Guy Haselmann: Rapidly Standing Still

Rapidly Standing Still

by Guy Haselmann, Director, Capital Markets Strategy, Scotiabank GBM

• While global central bank quasi-coordination ended in 2014, it completely diverged in 2015. This is highly troubling and dissimilar to other historical comparisons. The reason is because when both nominal and real interest rates are already zero and/or negative, cutting interest rates further is an action taken to directly weaken the currency. Making real rates more negative will simply not lead to more borrowing for capital spending. Therefore, the BoJ’s easing last week sounded an alarm that a currency war has basically begun.

• By cutting rates, the BoJ has made the Fed’s job more difficult. A continuation of diverging policies would ultimately place too much upward pressure on the US dollar. One reason the dollar materially slipped today is due to this realization and the market reacting to further price out Fed hikes.

• Because a currency represents a relative relationship, Fed hikes could have helped pull other central banks away from the dangers and consequences of negative rates, while still helping their hidden desire for a weakened currency. Opposing central bank policy actions would cause too powerful of an impact on exchange rates. Unfortunately, it appears the path into negative territory is winning the directional battle. A classic prisoner’s dilemma has arisen for the Fed.

• The pressure for China to devalue its currency is now stronger as well. This is not only true because Japan is a key trading partner, but because China recently shifted its policy from a USD fixed exchange rate to a trade-weighted basket that includes the yen. (Similarly, further cuts in Europe are intended to weaken the Euro.)

• A strong dollar has always posed one of the biggest risks to the derailment of the Fed’s hiking cycle. A rising dollar causes real exports to decline, because the relative price of US goods in foreign markets is higher. Concurrently, foreign goods are cheaper to US consumers, so real imports rise in the US. US slack increases as domestic production declines, resulting in lower GDP and lower prices. In other words, global output becomes redistributed away from the US.

• Currency wars are a zero sum game. However, they can be a negative sum game if they lead to protectionism or other anti-globalization retaliatory measures. Currencies are targeted when there is a deficiency of good or effective policy options. Unfortunately, Japan, China, and Europe cannot all become more competitive against each other at the same time, and attempts to do so destabilize markets and propagate imbalances.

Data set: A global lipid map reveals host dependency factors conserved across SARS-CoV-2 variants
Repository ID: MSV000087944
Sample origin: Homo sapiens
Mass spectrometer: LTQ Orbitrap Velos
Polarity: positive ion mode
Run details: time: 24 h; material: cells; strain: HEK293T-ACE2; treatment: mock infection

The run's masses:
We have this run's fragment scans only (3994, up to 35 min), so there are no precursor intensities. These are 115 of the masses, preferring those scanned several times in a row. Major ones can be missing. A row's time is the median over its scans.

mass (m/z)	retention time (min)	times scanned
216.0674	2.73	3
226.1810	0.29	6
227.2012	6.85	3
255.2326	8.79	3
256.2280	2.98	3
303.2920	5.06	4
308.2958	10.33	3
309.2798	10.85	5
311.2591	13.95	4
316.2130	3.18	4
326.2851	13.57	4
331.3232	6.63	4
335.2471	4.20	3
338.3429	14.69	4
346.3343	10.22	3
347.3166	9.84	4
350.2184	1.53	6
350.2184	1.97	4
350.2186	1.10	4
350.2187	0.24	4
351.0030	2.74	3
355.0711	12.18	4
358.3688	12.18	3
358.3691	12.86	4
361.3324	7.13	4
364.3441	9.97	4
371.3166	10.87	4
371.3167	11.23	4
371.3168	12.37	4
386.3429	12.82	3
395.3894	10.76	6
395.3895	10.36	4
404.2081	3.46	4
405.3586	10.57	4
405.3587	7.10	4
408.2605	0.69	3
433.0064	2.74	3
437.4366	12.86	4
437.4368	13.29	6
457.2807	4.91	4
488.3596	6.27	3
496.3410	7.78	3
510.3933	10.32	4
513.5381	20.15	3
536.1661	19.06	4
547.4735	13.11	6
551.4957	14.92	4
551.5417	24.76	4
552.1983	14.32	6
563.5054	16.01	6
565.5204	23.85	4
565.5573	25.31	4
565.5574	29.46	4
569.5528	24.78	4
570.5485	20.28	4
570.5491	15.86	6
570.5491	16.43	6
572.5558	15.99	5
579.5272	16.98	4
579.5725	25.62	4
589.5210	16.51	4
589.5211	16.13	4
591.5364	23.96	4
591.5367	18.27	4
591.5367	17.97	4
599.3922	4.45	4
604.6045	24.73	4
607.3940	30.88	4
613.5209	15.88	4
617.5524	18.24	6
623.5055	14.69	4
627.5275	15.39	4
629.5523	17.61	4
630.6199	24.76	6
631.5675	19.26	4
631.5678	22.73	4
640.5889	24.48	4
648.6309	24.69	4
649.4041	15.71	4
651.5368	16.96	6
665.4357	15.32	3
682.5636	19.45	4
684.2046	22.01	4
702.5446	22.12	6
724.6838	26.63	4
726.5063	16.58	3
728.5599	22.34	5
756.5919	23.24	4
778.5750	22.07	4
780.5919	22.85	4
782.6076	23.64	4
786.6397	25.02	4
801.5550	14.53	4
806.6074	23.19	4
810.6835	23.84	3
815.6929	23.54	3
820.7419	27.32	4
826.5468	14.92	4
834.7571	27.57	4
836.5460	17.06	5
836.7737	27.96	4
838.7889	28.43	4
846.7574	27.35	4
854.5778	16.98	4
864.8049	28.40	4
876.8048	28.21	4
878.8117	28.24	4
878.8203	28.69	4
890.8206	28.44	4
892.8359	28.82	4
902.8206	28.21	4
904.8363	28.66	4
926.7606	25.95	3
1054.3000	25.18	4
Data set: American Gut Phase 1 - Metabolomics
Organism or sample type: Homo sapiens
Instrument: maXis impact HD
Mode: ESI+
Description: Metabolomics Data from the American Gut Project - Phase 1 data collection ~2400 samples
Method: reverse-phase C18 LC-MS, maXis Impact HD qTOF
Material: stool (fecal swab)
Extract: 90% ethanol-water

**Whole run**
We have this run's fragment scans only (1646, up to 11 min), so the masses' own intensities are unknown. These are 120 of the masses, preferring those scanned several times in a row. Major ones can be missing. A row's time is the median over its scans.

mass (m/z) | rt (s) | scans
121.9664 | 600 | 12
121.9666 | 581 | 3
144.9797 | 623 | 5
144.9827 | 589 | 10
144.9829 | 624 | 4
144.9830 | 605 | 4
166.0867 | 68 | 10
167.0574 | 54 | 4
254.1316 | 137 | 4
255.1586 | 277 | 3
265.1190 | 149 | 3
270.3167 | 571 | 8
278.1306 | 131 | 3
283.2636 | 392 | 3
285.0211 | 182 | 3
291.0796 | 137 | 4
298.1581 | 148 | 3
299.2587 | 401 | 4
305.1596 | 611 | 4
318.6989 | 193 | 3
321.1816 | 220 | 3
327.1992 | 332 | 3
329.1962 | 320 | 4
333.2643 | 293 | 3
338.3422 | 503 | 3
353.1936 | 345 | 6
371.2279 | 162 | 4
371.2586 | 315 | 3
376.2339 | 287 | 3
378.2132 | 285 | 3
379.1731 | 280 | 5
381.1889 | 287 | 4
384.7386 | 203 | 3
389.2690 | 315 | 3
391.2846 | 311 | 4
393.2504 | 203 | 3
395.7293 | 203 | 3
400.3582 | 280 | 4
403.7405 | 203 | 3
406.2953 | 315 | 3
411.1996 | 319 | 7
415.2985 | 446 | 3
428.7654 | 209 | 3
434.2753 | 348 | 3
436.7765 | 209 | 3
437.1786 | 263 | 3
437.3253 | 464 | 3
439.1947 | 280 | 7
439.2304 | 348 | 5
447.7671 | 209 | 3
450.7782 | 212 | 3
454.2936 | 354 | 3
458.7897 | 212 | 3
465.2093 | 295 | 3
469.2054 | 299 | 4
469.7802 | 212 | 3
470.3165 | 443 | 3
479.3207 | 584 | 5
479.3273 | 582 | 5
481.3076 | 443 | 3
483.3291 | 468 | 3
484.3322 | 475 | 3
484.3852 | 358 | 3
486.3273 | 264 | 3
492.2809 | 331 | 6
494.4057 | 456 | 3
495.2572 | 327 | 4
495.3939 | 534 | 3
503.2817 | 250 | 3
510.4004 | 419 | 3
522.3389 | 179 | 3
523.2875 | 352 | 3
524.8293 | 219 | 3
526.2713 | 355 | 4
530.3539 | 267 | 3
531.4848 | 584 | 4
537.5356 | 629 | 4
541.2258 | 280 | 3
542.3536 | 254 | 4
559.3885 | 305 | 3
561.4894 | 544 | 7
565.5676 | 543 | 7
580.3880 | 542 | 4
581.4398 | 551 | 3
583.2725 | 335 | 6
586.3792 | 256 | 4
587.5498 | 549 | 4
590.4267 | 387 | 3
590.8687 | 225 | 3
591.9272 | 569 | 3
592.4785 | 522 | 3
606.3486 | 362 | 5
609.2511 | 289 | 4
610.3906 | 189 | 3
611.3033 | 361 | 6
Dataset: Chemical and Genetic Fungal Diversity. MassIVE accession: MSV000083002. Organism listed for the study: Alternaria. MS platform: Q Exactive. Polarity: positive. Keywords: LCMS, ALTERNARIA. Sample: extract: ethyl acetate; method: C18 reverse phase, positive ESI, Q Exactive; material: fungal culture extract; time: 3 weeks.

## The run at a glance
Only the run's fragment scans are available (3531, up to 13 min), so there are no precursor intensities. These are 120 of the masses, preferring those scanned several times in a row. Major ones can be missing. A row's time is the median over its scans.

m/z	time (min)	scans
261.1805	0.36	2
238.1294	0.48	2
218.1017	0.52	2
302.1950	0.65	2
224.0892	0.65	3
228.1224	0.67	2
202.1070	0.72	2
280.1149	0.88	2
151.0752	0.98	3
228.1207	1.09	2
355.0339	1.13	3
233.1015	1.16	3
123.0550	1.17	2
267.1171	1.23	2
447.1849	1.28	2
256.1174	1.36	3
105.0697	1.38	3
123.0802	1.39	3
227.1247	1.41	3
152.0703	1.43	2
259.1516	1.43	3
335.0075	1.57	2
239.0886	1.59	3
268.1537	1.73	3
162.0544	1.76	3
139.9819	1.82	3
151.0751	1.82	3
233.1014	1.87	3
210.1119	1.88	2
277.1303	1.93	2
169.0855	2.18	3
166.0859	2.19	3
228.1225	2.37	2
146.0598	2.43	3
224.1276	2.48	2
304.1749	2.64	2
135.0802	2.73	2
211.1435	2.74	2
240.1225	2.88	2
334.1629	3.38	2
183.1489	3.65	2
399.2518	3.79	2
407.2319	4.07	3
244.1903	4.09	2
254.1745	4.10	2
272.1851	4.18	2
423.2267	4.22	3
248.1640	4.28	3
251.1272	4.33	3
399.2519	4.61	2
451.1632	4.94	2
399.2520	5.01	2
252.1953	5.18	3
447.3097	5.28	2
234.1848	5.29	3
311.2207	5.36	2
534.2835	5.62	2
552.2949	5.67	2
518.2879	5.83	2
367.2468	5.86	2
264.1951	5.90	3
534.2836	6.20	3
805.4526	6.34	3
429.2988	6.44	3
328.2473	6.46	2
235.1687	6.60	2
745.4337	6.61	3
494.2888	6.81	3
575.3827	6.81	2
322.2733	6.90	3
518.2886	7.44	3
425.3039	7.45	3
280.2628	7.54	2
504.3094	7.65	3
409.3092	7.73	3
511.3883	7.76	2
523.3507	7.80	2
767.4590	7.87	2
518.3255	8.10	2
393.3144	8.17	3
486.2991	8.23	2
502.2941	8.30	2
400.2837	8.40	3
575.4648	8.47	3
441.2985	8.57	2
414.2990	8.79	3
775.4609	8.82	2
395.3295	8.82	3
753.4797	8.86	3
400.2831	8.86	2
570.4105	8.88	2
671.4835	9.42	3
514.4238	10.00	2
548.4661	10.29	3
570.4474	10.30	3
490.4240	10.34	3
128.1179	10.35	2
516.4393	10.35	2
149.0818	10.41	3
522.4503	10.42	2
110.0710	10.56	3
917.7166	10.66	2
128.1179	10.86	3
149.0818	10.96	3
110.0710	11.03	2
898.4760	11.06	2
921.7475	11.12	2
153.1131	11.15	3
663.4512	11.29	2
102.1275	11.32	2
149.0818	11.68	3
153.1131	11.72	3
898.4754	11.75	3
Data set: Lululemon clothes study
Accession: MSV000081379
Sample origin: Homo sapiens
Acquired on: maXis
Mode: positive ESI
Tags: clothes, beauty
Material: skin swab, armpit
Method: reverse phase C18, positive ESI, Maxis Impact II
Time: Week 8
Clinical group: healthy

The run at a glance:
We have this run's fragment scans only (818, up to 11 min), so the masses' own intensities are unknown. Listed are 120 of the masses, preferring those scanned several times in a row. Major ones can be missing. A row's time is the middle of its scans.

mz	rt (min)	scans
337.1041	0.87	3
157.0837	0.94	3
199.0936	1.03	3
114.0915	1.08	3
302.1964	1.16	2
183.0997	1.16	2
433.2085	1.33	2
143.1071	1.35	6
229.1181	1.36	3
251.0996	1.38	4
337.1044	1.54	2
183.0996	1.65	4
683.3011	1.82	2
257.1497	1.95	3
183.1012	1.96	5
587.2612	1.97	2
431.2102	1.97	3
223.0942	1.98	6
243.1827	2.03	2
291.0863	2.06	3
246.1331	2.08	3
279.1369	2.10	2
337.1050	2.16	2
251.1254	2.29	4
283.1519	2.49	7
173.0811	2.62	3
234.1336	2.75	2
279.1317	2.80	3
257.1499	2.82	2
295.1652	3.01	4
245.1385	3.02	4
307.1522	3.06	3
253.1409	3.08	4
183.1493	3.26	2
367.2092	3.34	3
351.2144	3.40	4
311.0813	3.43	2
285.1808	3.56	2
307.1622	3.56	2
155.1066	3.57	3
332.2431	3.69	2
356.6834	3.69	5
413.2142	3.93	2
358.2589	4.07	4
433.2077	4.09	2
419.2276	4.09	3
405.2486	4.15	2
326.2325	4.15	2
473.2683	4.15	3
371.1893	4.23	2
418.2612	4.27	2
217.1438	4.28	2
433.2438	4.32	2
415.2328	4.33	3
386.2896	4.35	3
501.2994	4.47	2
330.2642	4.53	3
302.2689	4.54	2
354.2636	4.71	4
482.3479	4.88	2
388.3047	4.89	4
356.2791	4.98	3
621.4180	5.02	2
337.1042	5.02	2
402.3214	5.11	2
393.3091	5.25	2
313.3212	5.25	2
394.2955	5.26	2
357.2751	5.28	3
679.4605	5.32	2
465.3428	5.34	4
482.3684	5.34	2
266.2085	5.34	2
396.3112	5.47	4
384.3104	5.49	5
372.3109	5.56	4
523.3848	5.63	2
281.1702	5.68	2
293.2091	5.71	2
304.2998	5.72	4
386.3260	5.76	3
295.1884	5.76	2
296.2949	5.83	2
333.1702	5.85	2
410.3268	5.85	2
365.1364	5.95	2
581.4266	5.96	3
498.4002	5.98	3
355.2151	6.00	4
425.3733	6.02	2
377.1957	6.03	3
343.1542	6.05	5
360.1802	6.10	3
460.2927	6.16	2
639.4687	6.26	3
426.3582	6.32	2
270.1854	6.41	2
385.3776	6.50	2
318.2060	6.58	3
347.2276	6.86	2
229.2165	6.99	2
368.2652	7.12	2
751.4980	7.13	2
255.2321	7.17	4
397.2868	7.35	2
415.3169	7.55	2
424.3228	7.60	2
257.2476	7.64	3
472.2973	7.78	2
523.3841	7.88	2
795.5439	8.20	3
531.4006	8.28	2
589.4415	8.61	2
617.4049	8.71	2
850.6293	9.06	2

Stanley Fischer is one of the most experienced and wily central bankers in the world. His shrewd insights are influential. Many on the FOMC (and elsewhere) look to him as a ballast and beacon for navigating highly turbulent financial markets and economic waters. His calm and unflappable demeanor shrouds a deep understanding of economic and financial market issues, and the first and second-order effects of monetary policy.

• It is interesting and no coincidence that several of his recent speeches have addressed exchange rates and risks to financial stability (see here and here). In an interview with Tom Keen on Monday, he commented at length on the question of currency wars. Fischer said to Keene, “The agreement is that the international body of policy makers frowns upon measures undertaken solely to weaken a currency….if you are trying to change the exchange rate purely to get an advantage against other countries, that’s not ok”. Fischer sounded as if he was warning other central banks. (My colleague Dov Zigler wrote an excellent note on this interview: see here)

• Risks to financial stability, which are intertwined with the level of the USD, likely played a role in the Fed’s decision to hike rates in December. Political aspects, which some FOMC members are only willing to admit in closed door meetings, also played a part. Congress generally views interest on excess reserves as an unpalatable ‘giveaway of taxpayer money to banks’. Ironically, a 0% rate is also criticized.

• The Fed has a tricky balance of trying to find (and not veer too far from) the ‘neutral rate’, while simultaneously managing an enormous balance sheet and restraining as much political opposition as possible. In this regard, putting some distance between 0% and the Fed Funds rate therefore has its benefits, as both negative rates or a QE4 program (should it be necessary) would be highly problematic from a political point of view. Although the argument might sound stupid, by lifting rates, the Fed has the ability to move back down to 0% before resorting to these other ‘contemptuous’ actions. The FOMC is certainly in a quagmire.

• As I have been writing for over a year now, “all roads lead to Treasuries”. I have outlined the many reasons on numerous occasions. I still expect long-dated Treasuries to be one of the best trades of the year. I expect them to move to new all-time low yields in 2016 (i.e., 10’s and 30’s below 1.39% and 2.23% respectively).

“They disguise it. Hypnotize it. Television made you buy it.” – System Of A Down



Guy Haselmann | Capital Markets Strategy
Scotiabank | Global Banking and Markets
250 Vesey Street | New York, NY 10281
T-212.225.6686 | C-917-325-5816

Scotiabank is a business name used by The Bank of Nova Scotia

Copyright © Scotiabank GBM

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Global Macro Commentary February 3 - Rapidly Standing Still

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